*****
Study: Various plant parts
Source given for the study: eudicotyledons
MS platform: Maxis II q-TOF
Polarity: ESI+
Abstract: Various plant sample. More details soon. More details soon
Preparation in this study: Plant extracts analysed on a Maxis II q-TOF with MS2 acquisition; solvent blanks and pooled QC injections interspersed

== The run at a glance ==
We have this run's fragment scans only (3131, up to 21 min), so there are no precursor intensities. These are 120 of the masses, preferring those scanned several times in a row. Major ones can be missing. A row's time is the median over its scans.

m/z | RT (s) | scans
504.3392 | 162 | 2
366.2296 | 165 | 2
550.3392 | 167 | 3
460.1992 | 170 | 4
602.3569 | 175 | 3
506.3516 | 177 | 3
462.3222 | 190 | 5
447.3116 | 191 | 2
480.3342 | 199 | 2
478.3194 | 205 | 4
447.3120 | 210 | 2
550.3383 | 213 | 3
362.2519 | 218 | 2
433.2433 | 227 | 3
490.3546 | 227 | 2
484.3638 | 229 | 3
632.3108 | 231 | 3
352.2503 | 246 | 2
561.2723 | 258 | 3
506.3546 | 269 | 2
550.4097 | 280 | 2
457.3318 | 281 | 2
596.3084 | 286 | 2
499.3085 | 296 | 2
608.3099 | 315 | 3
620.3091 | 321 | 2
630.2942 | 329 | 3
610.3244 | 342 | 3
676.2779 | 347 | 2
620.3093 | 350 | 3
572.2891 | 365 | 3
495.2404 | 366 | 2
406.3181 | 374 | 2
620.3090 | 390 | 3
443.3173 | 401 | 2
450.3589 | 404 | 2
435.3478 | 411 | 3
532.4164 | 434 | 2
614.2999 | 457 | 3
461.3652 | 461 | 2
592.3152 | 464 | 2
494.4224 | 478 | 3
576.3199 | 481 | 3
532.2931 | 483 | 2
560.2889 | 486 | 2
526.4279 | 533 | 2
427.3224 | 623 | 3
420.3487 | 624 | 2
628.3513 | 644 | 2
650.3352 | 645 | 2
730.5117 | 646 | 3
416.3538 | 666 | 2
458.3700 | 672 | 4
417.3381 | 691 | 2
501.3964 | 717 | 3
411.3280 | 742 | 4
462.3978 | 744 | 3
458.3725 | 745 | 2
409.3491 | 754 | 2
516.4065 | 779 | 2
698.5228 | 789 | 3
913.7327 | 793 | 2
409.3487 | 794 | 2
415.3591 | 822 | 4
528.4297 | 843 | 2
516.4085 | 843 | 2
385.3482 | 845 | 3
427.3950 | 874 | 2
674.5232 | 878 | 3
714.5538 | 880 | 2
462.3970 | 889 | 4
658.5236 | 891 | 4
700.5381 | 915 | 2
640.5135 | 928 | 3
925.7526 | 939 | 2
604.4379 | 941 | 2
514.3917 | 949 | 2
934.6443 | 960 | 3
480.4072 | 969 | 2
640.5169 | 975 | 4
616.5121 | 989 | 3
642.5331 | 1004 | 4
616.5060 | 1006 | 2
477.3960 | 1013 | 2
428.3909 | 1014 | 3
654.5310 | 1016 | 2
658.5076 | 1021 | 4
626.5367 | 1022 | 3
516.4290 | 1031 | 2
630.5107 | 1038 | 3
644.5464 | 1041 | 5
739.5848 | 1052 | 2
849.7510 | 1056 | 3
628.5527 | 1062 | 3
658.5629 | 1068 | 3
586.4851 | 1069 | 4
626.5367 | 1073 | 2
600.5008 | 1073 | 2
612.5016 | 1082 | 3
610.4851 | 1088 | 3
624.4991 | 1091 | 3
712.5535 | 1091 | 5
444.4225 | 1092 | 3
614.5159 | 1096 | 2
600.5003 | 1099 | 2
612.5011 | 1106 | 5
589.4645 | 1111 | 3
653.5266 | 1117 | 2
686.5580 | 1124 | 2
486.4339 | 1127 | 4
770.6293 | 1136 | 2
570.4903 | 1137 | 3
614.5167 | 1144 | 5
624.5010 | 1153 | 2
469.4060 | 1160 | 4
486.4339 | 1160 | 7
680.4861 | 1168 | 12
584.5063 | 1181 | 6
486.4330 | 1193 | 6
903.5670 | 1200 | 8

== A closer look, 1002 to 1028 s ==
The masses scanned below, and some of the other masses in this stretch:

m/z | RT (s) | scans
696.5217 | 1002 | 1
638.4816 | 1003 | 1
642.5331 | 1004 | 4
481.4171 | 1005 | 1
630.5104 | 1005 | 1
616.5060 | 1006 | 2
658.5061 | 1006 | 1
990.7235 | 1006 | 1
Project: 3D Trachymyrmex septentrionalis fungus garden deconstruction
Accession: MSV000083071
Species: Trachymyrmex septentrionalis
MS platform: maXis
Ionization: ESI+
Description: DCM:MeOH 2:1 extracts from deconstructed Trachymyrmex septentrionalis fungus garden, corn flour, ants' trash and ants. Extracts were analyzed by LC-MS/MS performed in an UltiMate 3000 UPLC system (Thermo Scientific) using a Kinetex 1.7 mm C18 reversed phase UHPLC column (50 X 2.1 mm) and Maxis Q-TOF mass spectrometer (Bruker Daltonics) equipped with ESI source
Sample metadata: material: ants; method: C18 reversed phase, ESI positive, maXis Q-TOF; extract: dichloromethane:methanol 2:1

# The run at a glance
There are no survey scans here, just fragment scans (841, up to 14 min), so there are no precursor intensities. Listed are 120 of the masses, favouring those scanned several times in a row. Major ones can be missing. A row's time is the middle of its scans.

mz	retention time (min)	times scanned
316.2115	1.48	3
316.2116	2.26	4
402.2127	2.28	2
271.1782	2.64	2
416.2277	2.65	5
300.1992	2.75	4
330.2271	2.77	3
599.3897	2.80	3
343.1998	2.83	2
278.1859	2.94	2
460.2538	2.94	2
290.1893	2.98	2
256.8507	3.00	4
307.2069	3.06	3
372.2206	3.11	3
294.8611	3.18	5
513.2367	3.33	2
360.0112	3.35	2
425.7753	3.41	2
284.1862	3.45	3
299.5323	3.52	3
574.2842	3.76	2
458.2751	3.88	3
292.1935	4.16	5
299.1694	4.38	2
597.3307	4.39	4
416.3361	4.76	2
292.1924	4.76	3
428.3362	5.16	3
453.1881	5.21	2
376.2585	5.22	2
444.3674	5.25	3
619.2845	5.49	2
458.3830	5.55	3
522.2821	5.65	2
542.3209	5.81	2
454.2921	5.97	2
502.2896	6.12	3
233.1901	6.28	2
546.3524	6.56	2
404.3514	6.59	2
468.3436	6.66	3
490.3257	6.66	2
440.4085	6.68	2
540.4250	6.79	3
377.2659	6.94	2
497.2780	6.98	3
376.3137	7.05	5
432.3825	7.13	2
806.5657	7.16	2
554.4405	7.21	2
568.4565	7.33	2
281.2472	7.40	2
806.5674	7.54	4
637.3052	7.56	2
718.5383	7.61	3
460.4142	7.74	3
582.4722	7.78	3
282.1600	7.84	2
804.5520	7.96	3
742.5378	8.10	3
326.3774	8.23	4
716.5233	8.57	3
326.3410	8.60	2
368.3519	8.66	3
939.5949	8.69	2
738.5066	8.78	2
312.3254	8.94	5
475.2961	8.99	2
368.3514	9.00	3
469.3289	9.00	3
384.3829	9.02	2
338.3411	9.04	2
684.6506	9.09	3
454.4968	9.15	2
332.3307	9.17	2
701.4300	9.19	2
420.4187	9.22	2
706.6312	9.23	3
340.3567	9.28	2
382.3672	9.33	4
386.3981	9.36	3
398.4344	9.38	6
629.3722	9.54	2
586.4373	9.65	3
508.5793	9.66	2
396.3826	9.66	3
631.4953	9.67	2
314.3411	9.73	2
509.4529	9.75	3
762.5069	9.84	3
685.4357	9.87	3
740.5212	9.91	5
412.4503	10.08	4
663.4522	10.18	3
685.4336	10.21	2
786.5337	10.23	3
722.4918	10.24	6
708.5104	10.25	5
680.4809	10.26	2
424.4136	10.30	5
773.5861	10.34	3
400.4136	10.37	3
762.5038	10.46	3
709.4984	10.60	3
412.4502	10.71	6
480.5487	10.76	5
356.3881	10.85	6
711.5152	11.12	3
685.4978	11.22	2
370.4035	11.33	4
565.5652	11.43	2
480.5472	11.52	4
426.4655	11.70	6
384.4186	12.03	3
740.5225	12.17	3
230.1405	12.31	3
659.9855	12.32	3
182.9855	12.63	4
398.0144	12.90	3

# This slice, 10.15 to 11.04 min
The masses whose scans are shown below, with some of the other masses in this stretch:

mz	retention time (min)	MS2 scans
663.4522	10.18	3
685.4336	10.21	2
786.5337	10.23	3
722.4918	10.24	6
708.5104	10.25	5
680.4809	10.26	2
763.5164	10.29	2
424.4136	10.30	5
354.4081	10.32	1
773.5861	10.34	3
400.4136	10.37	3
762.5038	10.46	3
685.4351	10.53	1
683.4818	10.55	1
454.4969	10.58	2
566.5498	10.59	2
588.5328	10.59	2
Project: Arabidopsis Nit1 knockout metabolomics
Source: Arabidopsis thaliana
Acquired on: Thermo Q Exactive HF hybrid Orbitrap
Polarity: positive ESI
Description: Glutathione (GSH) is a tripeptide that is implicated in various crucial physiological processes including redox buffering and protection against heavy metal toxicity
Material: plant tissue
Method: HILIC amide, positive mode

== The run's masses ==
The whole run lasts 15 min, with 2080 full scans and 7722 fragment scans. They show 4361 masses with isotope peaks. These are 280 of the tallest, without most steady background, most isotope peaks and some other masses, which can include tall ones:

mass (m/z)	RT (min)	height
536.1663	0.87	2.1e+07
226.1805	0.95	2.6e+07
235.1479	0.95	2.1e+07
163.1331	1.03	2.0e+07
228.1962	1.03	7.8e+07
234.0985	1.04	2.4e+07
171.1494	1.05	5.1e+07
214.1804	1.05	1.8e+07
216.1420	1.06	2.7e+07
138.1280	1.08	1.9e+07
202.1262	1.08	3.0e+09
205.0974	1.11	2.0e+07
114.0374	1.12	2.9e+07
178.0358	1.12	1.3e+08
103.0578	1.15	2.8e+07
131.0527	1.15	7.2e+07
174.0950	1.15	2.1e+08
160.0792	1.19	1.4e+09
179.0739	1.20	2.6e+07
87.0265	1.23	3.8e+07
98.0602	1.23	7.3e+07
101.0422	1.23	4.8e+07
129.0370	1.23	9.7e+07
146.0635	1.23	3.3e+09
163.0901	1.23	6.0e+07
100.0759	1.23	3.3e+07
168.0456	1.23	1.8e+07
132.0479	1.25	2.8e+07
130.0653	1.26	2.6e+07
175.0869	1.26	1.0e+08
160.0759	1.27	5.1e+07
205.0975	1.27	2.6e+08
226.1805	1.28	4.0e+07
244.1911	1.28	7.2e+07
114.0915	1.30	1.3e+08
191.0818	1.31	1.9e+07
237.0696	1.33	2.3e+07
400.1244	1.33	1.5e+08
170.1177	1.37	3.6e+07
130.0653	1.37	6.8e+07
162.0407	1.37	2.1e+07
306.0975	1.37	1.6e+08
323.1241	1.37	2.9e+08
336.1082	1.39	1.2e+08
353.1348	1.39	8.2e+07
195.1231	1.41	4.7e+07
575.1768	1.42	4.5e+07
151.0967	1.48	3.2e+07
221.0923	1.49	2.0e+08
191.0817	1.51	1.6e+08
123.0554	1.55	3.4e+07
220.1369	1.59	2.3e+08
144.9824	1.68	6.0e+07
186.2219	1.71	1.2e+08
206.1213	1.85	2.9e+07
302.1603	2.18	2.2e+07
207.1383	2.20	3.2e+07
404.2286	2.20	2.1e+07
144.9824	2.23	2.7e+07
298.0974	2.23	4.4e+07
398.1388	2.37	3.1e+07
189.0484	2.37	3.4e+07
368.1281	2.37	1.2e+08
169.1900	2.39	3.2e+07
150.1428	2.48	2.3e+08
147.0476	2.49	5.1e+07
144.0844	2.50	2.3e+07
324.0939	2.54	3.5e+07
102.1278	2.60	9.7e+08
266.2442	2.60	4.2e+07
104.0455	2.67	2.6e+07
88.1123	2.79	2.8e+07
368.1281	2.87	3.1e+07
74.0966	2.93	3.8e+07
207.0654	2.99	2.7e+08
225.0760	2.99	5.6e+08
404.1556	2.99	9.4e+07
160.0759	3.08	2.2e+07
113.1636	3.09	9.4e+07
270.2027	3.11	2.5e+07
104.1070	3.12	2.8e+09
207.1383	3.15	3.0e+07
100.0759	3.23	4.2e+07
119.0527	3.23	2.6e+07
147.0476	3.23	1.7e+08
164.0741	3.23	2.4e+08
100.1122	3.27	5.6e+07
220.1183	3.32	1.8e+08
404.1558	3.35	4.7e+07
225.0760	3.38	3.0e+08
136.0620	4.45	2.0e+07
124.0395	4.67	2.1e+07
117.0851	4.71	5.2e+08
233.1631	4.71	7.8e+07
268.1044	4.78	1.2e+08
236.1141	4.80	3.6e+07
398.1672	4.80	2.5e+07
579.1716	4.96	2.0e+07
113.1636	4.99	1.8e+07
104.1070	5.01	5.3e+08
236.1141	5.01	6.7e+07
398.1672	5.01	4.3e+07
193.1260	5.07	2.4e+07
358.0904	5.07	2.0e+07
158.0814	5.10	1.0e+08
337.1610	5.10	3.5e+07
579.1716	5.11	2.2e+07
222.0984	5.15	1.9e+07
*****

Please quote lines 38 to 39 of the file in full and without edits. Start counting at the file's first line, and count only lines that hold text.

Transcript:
676.2779 | 347 | 2
620.3093 | 350 | 3